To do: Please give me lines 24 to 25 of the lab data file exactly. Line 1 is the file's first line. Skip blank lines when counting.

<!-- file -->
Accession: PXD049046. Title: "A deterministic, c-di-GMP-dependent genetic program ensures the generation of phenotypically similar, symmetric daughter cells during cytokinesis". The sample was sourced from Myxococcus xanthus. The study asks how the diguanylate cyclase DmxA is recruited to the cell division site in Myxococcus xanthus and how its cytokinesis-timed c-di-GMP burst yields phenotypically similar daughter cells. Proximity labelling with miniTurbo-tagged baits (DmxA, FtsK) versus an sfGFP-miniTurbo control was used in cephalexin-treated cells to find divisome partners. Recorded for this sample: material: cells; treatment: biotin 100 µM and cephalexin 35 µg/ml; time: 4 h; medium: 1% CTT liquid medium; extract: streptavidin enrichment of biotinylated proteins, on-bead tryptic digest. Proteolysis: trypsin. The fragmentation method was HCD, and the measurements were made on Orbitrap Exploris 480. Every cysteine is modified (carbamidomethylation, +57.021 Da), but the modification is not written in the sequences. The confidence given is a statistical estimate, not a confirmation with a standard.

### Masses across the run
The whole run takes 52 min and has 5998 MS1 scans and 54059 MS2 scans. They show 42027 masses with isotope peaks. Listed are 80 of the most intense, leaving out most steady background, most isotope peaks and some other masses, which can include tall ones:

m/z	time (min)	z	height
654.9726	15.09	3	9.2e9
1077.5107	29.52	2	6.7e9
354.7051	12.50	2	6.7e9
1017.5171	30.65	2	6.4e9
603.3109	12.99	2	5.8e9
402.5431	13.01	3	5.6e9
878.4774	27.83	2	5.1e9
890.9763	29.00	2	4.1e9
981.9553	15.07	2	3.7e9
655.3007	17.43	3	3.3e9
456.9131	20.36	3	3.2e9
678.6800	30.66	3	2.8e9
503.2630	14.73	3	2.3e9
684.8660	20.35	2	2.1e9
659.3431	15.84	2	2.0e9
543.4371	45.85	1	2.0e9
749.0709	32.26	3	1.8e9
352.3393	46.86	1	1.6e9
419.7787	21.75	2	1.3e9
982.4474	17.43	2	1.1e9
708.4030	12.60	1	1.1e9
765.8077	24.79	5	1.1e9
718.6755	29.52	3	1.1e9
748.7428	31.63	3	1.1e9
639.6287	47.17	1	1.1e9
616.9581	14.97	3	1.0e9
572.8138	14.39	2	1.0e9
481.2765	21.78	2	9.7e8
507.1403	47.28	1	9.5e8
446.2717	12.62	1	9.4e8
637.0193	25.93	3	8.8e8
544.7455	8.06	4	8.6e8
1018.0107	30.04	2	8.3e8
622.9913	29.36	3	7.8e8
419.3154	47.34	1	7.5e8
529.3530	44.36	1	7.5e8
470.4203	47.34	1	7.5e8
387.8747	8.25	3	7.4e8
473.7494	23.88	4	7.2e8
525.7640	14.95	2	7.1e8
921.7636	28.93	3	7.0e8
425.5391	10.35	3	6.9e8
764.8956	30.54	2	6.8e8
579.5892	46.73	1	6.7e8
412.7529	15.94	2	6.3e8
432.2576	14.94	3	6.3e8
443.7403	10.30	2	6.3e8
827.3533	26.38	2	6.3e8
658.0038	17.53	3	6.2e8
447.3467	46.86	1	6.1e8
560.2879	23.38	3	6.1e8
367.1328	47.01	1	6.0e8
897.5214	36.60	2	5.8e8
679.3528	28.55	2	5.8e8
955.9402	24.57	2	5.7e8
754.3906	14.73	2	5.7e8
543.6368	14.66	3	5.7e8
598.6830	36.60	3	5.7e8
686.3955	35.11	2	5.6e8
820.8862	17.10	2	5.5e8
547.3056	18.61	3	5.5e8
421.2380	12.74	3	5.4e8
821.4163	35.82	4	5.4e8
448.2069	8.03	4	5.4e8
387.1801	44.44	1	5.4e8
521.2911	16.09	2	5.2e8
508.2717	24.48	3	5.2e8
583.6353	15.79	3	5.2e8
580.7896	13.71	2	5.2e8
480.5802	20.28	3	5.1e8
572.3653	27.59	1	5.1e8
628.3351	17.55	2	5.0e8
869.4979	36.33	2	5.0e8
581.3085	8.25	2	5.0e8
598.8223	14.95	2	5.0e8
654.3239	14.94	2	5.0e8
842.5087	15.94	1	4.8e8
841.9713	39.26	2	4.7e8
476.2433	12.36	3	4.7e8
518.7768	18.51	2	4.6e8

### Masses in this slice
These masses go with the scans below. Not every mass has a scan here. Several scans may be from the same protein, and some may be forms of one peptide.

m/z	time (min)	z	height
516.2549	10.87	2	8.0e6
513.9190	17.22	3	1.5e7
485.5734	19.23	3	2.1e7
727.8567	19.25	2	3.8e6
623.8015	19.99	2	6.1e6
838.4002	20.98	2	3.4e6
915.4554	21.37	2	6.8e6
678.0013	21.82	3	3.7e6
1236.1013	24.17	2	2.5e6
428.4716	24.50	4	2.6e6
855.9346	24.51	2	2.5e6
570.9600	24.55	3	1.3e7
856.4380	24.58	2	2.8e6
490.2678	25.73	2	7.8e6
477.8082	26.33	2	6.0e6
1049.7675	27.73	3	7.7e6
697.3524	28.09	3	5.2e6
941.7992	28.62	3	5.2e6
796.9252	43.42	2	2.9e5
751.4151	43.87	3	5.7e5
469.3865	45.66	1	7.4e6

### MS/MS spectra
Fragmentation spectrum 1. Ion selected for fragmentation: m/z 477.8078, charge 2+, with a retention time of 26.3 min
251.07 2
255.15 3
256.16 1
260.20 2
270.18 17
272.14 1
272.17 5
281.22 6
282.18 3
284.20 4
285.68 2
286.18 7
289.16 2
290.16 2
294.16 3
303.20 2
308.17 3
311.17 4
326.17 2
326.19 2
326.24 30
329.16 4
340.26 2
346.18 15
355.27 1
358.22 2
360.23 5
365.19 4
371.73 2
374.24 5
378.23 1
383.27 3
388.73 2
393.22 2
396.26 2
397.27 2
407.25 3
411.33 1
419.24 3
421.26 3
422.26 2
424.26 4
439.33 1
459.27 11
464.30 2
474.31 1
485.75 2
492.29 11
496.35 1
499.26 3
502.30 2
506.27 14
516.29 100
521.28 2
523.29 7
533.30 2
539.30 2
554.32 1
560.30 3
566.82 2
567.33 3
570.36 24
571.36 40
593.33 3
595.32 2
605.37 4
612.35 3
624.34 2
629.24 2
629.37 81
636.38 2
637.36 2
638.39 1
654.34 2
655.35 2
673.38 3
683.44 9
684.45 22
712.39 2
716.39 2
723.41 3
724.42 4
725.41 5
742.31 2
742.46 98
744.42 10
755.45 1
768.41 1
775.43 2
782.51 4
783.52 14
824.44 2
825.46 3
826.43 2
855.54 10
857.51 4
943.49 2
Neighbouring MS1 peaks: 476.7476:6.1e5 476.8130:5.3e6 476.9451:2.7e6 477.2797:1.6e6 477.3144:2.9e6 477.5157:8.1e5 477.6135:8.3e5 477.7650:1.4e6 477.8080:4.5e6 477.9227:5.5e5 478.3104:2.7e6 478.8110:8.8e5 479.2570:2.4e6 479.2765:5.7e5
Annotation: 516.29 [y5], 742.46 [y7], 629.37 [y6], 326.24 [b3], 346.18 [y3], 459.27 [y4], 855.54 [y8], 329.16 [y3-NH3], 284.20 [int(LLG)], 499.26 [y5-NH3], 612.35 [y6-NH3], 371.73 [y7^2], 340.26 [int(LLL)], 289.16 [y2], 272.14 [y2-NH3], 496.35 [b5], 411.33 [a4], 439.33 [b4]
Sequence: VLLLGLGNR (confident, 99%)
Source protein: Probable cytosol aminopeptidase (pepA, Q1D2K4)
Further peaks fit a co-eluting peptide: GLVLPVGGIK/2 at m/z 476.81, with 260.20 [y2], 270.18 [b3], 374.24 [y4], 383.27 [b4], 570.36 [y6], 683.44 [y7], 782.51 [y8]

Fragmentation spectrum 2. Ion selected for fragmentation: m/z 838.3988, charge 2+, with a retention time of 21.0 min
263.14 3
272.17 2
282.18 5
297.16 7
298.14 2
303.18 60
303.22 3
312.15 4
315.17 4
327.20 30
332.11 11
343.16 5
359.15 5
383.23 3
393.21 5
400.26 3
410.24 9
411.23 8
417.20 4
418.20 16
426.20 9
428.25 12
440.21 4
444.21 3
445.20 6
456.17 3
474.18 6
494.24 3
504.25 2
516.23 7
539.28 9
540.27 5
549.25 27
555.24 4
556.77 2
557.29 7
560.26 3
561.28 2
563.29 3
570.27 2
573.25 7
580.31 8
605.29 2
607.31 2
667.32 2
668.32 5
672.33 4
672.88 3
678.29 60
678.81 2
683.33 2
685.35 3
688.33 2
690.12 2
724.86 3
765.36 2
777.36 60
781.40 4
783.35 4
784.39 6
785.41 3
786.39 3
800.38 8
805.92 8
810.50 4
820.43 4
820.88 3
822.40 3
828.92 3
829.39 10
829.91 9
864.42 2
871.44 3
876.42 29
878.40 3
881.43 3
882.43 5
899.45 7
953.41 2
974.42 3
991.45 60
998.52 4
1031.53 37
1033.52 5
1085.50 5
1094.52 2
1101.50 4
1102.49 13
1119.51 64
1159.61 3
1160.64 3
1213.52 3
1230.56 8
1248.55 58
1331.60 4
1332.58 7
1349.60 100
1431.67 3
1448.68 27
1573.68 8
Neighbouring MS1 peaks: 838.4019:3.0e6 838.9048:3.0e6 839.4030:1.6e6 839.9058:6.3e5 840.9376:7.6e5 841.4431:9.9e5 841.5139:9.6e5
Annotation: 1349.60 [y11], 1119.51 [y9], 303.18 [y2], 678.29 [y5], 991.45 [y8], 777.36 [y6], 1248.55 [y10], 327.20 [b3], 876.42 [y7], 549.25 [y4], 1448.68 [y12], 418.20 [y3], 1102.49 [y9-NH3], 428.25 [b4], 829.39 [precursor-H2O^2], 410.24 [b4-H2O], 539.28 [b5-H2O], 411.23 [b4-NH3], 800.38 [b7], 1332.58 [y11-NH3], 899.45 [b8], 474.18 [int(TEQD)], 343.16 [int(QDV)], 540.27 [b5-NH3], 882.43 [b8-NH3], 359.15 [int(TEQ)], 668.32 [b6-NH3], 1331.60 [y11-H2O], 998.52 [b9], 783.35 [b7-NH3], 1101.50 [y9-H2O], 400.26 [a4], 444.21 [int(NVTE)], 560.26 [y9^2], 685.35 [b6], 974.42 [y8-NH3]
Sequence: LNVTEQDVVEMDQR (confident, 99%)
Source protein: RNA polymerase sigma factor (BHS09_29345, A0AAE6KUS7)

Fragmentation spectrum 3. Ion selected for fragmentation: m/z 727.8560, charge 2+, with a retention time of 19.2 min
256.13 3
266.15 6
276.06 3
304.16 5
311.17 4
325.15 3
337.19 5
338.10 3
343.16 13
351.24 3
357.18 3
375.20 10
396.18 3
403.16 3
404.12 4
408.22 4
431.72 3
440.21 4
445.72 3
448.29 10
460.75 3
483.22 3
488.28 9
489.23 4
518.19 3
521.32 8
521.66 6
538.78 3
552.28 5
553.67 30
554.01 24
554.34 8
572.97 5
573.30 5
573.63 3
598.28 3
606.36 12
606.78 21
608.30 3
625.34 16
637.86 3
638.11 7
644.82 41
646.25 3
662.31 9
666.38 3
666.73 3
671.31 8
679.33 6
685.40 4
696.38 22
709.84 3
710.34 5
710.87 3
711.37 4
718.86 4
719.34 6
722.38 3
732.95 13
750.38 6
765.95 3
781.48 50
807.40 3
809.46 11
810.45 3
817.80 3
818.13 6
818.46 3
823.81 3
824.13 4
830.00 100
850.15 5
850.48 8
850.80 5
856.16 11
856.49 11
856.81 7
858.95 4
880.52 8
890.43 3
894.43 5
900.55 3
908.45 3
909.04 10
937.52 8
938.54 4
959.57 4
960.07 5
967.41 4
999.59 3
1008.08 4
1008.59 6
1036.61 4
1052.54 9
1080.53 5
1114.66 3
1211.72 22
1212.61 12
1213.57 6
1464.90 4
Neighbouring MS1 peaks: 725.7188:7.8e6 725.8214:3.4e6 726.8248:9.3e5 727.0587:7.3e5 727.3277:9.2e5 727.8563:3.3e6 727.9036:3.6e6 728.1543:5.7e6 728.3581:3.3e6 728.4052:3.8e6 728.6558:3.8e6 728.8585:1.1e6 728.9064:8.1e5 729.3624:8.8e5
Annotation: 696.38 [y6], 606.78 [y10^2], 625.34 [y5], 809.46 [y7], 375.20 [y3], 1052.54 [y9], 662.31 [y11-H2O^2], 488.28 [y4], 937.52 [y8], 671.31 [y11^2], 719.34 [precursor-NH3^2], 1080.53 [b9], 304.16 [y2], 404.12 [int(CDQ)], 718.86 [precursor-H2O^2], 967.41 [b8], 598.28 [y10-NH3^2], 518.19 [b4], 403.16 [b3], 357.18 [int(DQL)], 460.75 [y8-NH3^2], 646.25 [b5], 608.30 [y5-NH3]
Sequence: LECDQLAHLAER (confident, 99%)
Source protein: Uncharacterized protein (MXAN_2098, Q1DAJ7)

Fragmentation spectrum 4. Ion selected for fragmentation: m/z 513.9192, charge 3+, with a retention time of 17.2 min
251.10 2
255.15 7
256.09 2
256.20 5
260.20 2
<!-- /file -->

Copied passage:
982.4474	17.43	2	1.1e9
708.4030	12.60	1	1.1e9